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The statue at the American School for the Deaf in West Hartford, CT depicts Doctor Gallaudet and His First Deaf Mute Pupil. It was designed in 1888 by artist Daniel Chester French and was originally cast in 1889 for the campus of Gallaudet University in Washington D.C.. Thomas Hopkins Gallaudet, a pioneer in education for the deaf,  founded the school in 1817 in the city of Hartford, Connecticut. Gallaudet is shown with a small girl sitting on his lap showing her how to fingerspell the letter “a”.  The child is Alice Cogswell, his first pupil.  The artist, Daniel Chester French (1850- 1931), captures the strong emotional connection between student and teacher as Alice looks up to Gallaudet with awakening understanding. Gallaudet’s educational methods were a breakthrough in social advancement for the hearing impaired. The sculpture is a symbol for a new beginning of teaching and learning for deaf children in America. Daniel C. French was a master of natural representation of the human figure. French is best known for his marble statue of Abraham Lincoln in the Lincoln Memorial in Washington, D.C.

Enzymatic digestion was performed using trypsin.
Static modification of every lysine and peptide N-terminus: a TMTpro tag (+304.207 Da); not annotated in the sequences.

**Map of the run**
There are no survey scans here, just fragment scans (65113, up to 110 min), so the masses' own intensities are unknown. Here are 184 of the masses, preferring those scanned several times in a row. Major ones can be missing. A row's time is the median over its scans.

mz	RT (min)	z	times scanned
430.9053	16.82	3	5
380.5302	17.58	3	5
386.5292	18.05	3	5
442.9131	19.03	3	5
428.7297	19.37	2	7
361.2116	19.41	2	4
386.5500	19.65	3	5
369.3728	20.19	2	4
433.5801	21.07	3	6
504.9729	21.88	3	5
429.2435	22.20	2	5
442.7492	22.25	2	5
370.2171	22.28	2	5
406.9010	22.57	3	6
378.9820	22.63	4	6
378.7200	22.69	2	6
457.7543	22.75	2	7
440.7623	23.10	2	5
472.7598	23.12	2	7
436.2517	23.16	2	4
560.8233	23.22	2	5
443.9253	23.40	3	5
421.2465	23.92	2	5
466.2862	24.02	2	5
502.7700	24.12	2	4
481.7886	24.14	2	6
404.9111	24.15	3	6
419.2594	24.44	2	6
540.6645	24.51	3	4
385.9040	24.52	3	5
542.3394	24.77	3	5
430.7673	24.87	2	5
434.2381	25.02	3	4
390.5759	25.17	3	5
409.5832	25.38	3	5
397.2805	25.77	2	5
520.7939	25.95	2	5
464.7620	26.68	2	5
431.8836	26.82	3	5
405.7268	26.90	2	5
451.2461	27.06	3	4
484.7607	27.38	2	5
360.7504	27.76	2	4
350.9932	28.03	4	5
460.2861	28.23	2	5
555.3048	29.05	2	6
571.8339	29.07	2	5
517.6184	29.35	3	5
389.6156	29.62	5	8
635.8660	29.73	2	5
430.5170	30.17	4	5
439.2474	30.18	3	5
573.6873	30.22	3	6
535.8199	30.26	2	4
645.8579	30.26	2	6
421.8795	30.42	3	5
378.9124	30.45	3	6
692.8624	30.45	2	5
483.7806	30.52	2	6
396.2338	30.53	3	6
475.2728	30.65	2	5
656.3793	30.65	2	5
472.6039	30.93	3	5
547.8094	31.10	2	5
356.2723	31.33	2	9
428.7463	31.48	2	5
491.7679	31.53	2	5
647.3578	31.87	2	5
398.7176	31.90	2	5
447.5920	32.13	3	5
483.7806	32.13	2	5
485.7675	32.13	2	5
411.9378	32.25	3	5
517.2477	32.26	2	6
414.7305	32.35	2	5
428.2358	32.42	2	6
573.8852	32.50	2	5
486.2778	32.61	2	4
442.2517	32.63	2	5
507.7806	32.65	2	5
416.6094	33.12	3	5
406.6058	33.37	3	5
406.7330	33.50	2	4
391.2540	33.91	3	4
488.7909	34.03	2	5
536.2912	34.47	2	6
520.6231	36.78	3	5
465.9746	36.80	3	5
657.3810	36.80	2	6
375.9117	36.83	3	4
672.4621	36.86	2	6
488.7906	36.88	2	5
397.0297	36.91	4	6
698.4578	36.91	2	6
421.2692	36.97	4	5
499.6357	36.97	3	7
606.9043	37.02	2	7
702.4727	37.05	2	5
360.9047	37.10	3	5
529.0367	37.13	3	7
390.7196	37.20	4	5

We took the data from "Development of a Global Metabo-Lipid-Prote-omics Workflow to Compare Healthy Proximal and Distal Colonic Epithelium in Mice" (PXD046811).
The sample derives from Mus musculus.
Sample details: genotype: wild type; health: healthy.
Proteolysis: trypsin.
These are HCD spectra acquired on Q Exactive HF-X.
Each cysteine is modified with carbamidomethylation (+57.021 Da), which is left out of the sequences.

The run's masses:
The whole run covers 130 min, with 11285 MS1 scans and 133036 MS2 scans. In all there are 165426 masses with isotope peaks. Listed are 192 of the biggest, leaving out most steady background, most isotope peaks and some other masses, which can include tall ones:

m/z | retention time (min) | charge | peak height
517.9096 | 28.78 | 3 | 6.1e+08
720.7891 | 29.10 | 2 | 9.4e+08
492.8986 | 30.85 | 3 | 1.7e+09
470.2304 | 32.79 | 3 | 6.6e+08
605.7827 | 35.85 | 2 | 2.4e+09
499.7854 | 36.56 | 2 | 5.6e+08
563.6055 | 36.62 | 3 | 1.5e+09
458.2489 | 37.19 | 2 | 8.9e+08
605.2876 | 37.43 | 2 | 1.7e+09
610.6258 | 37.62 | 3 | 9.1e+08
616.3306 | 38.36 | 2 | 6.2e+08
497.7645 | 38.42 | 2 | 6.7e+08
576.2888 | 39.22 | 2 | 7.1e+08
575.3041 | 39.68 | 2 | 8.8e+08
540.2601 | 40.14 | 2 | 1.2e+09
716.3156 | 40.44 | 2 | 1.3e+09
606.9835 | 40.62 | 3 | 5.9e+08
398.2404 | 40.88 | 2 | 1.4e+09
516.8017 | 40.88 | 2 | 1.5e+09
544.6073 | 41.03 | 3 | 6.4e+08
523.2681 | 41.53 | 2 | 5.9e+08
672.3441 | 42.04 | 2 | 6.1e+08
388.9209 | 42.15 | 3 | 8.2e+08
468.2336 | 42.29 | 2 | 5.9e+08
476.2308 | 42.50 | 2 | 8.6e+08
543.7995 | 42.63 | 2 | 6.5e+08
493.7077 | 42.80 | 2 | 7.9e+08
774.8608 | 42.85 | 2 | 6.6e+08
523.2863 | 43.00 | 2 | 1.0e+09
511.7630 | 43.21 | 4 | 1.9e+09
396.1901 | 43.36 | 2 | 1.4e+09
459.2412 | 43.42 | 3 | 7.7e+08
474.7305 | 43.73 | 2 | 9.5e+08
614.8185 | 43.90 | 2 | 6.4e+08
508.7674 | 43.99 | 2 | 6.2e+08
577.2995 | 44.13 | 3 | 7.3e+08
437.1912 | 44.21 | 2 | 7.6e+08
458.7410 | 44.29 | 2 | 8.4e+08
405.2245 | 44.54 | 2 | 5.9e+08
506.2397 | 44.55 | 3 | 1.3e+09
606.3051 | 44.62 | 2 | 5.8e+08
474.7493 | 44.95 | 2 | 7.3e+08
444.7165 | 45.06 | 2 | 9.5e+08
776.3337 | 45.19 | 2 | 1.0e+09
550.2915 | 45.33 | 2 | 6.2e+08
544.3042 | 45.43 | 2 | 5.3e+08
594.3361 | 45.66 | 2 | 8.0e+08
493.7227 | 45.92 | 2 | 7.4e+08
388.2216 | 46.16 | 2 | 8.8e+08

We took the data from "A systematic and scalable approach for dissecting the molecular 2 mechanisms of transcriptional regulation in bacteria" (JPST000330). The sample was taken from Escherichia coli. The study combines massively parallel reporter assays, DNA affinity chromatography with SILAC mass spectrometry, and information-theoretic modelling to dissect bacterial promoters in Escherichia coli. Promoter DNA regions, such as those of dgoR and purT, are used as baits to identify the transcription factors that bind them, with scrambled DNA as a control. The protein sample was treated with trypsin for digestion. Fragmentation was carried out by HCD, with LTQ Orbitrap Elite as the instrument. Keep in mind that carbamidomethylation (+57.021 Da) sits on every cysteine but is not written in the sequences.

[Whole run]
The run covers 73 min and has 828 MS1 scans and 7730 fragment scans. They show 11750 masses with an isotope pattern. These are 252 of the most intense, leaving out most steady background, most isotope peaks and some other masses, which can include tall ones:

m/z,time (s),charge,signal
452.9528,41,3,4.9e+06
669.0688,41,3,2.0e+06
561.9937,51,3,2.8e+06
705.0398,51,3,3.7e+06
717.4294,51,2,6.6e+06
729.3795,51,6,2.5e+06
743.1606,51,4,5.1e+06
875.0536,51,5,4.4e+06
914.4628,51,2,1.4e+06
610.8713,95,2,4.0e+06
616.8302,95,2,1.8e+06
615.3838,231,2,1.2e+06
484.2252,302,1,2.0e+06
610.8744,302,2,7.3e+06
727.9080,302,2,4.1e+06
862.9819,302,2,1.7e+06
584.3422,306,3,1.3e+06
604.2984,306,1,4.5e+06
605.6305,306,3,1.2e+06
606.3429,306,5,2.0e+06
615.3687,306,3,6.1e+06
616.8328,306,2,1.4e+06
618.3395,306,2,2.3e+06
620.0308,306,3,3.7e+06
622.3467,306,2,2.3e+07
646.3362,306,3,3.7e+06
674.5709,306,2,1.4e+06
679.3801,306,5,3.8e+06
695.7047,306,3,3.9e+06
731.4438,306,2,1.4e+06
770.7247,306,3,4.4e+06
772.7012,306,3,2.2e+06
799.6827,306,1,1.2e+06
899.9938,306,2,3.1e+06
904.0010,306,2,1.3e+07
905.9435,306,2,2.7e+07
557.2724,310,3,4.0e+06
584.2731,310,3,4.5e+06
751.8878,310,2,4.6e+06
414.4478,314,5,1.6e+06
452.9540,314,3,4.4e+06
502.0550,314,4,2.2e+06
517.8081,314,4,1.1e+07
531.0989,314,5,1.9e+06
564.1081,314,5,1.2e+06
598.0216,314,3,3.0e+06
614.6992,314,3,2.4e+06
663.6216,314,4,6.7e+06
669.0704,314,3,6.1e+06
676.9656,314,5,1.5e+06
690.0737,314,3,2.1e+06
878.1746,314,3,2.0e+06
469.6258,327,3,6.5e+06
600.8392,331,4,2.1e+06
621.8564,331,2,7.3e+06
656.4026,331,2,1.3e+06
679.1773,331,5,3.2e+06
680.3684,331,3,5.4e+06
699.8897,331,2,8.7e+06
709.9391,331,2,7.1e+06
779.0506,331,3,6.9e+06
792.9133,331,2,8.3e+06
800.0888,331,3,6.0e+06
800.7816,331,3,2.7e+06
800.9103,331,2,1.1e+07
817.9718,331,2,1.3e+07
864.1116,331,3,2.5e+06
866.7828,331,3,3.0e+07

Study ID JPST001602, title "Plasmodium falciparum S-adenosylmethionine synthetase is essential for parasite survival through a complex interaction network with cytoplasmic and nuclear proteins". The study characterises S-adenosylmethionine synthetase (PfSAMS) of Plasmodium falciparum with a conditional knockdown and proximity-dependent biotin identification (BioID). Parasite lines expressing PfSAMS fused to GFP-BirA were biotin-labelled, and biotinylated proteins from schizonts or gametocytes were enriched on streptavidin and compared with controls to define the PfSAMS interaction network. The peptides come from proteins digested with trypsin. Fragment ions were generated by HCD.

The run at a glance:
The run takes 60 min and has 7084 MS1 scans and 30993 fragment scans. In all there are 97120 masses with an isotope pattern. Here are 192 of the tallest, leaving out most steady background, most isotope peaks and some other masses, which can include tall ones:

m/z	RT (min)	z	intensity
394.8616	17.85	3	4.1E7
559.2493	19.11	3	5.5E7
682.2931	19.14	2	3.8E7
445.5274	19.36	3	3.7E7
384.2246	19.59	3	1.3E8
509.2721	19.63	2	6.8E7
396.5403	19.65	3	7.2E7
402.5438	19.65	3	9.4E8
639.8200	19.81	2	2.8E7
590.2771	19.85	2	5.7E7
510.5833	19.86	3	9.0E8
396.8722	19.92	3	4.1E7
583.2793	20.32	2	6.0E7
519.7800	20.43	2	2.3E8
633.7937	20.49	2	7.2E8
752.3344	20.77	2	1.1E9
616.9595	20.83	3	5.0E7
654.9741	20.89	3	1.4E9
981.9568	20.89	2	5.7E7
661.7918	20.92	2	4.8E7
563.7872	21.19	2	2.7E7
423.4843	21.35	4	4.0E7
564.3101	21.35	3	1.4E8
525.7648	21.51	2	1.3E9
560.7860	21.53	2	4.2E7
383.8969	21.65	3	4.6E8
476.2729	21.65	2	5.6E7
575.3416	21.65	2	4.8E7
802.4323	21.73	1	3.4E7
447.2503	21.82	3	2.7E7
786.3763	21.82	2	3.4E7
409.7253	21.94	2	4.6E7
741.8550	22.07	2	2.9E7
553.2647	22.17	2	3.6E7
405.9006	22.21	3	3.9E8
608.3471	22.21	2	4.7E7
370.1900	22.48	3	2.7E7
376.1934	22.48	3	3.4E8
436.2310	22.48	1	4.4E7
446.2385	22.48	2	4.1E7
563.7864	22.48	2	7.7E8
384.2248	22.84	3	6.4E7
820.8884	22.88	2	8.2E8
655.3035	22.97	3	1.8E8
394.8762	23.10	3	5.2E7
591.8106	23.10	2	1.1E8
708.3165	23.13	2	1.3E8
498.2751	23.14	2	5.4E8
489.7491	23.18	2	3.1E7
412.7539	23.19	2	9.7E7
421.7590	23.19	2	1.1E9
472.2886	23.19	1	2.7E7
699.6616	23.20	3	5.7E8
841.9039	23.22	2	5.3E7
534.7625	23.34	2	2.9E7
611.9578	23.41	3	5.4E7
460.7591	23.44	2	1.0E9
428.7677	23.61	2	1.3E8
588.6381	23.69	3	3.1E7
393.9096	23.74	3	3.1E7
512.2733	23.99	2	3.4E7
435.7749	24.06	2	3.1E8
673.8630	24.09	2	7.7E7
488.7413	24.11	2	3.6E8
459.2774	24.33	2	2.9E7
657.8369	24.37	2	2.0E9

The American School for the Deaf was founded in 1817 in Hartford in a temporary home on Main Street. Its second campus was on Asylum Street and gave its name to the street. Between 1919 and 1921 the American School for the Deaf moved from its Hartford campus in Asylum Hill to a new campus in West Hartford.  A committee ordered a replica of the 1889 original bronze be cast in 1924 for the West Hartford campus to replace the Gallaudet Obelisk which had memorialized the founder at the Asylum Hill campus.